Tag Archives: newborn

Bathtub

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Journal from January 2, 2013

We have been slowly improving in our ability to keep the yurt at a decent temperature. Even when it is quite cold outside we can keep it warm if it isn’t windy. The stove accumulates ashes fairly quickly, though, so we have to empty them often in order to keep the heat pumping. Since Christmas, the temperature has been between 15 and 21 degrees celsius, for the most part, even when it is -20 outside.

I gave Alma her first yurt bath today. I warmed up water on the stove and bathed her nearby so that she wouldn’t get chilled. I also hung her towel on the stove so that she’d feel cozy when she was done. It is surprisingly easy to bathe her in here. I usually bathe her in the big tub at my in-laws, but from now on I think I will bathe her in her little tub in the yurt.

First bath in the yurt.

First bath in the yurt.

We haven’t hooked our tub up to any plumbing, so I have yet to bathe in the yurt. I am really looking forward to being able to have a bath/shower in here. For the past 6 months I have been showering in a myriad of places: outside (Mike set up an outdoor shower for the summer), at the gym, at friends’ places, and at my in-laws.

I am excited for when I won’t have to rely on other people for my own cleanliness.

All in good time.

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Not the End of the World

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Journal from December 21st, 2012

Apparently today is the end of the world. According to the Mayan calendar, the proverbial shit is going to hit the fan today.

I think Alma was woken up by a dripping roof this morning. I don’t remember her crying, but she must have been fussing because after I moved her I noticed that there was a drip. The roof was leaking from the dome, we think, and then running down the seam of the felt (so I’m thinking there is probably more than one leak).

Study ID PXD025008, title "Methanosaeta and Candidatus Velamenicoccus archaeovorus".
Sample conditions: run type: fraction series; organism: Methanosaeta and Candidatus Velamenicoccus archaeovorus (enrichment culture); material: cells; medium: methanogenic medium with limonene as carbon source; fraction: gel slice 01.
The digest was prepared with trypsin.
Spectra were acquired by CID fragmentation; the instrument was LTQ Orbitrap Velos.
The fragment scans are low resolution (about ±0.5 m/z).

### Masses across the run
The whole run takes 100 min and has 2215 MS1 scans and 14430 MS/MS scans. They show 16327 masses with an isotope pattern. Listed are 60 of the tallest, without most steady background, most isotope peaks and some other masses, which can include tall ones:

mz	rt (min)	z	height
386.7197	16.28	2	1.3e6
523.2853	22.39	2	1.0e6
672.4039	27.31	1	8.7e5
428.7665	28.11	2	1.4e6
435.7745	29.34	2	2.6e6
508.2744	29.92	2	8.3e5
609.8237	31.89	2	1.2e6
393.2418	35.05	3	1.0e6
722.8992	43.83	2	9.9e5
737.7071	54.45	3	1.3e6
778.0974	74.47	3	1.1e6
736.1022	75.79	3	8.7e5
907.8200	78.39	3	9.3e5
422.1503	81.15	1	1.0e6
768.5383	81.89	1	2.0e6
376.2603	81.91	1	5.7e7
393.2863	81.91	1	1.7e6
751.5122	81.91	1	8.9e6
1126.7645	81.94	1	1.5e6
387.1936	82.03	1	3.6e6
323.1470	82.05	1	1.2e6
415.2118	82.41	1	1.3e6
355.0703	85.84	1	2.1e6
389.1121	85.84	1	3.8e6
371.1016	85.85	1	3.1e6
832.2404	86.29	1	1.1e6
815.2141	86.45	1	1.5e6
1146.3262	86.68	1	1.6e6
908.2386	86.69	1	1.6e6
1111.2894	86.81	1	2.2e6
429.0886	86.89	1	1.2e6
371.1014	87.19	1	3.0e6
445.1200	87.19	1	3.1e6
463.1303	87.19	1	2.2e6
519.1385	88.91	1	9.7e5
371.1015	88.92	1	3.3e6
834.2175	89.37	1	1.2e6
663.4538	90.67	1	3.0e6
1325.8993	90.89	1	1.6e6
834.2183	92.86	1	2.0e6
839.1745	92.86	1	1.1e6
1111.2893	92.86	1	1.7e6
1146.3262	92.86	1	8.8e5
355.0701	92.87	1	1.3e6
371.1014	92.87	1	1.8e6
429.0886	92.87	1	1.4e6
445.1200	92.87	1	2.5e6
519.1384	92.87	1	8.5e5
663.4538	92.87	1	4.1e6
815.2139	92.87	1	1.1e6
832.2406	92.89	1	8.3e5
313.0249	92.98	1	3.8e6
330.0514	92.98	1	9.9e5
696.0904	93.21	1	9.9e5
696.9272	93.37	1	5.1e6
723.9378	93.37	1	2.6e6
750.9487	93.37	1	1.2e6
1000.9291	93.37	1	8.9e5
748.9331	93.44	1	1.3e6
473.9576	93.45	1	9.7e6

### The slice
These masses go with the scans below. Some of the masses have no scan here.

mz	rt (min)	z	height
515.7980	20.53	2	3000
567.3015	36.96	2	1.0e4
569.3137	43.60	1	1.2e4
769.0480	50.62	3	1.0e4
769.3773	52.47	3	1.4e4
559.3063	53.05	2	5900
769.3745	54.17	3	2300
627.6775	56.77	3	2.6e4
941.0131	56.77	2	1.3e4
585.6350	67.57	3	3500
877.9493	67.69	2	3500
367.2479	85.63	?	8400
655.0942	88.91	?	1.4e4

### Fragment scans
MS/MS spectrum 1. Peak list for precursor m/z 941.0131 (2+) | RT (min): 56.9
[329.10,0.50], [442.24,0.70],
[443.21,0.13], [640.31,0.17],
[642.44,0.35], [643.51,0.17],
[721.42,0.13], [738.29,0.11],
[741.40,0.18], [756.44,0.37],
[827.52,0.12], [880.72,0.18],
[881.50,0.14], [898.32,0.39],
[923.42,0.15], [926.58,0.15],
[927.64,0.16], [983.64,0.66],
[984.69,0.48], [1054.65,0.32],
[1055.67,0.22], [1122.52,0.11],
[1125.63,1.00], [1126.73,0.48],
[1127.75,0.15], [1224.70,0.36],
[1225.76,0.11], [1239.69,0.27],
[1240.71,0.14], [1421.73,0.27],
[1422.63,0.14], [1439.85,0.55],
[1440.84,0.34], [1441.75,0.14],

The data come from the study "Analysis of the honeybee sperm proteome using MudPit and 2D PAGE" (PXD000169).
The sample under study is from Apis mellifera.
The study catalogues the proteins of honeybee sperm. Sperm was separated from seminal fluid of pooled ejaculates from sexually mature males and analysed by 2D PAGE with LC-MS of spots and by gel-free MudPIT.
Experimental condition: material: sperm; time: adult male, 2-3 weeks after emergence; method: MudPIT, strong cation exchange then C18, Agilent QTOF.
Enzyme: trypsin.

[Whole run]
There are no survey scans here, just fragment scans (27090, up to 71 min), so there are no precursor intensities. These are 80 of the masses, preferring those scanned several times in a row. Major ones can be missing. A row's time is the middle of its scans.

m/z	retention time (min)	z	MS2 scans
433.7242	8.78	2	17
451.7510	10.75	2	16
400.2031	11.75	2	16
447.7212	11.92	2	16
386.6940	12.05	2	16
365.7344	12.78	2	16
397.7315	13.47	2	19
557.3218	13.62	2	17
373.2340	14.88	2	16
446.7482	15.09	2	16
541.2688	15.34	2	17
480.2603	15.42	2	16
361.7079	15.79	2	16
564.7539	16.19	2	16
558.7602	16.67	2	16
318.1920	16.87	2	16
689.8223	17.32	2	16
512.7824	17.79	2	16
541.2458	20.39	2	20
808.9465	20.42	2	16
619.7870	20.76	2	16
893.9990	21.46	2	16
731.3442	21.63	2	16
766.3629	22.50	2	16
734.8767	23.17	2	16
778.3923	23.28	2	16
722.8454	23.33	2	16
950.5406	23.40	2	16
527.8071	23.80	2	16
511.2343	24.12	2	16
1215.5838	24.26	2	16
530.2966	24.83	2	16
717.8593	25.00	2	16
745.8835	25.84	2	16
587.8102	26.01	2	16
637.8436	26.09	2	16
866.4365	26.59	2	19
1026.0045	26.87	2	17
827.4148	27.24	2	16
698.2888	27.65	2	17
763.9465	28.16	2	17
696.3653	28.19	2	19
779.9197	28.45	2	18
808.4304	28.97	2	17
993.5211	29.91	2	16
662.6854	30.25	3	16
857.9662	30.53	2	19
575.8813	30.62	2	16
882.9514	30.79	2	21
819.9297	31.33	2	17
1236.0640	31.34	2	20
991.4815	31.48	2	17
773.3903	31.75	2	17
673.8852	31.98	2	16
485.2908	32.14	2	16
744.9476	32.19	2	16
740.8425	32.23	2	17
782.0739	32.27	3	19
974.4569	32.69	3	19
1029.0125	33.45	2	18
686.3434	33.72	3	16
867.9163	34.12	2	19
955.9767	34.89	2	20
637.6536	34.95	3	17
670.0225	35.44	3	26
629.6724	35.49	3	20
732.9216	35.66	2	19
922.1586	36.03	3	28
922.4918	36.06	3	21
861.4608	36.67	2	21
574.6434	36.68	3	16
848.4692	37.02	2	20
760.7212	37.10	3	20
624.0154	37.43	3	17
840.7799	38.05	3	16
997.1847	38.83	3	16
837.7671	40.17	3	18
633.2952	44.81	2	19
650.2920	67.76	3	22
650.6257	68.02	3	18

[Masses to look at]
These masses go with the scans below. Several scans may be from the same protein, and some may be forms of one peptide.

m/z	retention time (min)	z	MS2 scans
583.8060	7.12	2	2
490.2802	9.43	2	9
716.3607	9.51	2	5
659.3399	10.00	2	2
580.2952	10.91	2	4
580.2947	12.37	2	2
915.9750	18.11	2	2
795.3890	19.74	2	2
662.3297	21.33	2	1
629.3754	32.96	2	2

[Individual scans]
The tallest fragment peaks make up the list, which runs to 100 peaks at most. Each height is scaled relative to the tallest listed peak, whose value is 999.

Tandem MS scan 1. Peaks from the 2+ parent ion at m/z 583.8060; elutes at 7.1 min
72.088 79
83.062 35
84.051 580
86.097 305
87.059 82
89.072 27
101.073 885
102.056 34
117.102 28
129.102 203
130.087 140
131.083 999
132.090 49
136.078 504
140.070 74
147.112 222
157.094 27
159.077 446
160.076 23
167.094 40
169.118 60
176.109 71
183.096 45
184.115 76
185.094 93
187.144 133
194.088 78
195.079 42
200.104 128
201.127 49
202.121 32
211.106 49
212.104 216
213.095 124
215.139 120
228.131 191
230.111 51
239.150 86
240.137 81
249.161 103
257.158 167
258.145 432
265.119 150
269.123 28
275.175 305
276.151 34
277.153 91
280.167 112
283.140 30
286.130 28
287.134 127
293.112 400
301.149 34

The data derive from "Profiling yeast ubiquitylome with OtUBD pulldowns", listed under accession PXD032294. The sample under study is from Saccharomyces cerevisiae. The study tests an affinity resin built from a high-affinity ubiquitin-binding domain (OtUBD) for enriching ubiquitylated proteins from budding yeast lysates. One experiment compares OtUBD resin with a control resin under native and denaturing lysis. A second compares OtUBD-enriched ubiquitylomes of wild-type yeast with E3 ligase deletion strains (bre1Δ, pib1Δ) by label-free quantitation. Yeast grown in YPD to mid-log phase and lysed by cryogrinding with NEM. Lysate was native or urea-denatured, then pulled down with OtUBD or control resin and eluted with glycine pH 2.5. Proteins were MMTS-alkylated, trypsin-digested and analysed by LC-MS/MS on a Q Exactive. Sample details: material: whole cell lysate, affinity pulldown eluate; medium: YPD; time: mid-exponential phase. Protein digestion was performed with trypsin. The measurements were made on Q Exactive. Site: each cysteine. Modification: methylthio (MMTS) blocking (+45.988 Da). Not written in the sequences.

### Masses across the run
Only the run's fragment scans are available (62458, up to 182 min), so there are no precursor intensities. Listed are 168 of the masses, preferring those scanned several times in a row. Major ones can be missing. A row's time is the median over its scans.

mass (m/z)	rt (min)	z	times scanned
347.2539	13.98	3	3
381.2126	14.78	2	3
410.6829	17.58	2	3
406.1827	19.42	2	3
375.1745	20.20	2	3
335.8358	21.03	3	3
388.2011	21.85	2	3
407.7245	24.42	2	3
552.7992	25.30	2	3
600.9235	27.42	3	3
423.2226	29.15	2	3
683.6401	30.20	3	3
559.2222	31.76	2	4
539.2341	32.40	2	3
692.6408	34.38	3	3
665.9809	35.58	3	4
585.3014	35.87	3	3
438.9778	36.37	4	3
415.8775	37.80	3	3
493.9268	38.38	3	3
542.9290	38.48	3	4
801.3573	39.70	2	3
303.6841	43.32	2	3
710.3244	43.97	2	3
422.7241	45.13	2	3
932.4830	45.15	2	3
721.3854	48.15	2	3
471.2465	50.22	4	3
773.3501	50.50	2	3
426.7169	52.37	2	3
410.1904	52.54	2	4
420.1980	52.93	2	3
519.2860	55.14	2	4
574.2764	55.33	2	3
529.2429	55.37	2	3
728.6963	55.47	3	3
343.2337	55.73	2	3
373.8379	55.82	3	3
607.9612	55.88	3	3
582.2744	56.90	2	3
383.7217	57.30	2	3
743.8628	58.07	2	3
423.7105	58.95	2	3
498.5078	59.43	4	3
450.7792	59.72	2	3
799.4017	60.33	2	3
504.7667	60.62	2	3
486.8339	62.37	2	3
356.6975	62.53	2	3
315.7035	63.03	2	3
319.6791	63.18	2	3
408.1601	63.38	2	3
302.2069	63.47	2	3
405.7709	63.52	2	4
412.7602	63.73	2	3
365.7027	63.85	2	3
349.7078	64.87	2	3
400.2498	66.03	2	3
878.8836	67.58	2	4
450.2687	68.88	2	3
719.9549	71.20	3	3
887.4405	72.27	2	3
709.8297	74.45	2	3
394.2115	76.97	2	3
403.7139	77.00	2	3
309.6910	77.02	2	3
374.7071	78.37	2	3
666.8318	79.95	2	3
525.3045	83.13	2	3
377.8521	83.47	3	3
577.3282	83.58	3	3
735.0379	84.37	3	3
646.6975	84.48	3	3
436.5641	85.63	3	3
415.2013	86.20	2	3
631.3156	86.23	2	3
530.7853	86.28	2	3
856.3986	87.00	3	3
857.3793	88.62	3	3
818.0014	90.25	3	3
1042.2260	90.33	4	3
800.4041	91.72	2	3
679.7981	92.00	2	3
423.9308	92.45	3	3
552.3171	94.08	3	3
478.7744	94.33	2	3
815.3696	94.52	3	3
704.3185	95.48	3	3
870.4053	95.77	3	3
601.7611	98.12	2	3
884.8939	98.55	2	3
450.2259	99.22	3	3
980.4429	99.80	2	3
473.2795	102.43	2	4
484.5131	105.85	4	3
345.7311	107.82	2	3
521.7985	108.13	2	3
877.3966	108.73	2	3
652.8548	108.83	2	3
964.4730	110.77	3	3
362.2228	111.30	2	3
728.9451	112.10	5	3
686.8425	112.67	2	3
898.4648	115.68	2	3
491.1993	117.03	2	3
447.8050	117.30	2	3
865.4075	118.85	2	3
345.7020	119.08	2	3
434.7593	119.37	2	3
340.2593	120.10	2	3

This afternoon Mike was working on the ropes to tie the yurt down for the winter. As he was working on them, the wind picked up and the roof started to billow. It didn’t take long for the wind to lift the roof, causing roof poles to fall, the chimney to shift and nearly fall off the stove, and furniture to tip over. There was a big gap between the wall and the roof, so I was able to see outside. It was scary, mostly because of the not-quite-one-month-old in my arms.

Thankfully, Alma was asleep and didn’t notice me hunched over her for hours. She nursed for a little while, and then fell back asleep. I kept her under me and surrounded by blankets so she was quite peaceful throughout the whole ordeal. I think I feel like a real mom now.

not bothered

Not bothered.

The inside of the yurt looked like the “after” pictures one sees on the news after a hurricane. Thankfully the poles that fell from above didn’t touch us because of the shape of the roof and the position of our bed.

after the winds calmed down a bit

The yurt after the storm passed.

Mike tried, in vain, to keep the roof from blowing off further. Kris came and held down the canvas while Mike hung from the tono in order to keep the roof from lifting. We prayed.

After a few hours, the winds calmed enough for Mike and Kris to get some ropes tied down.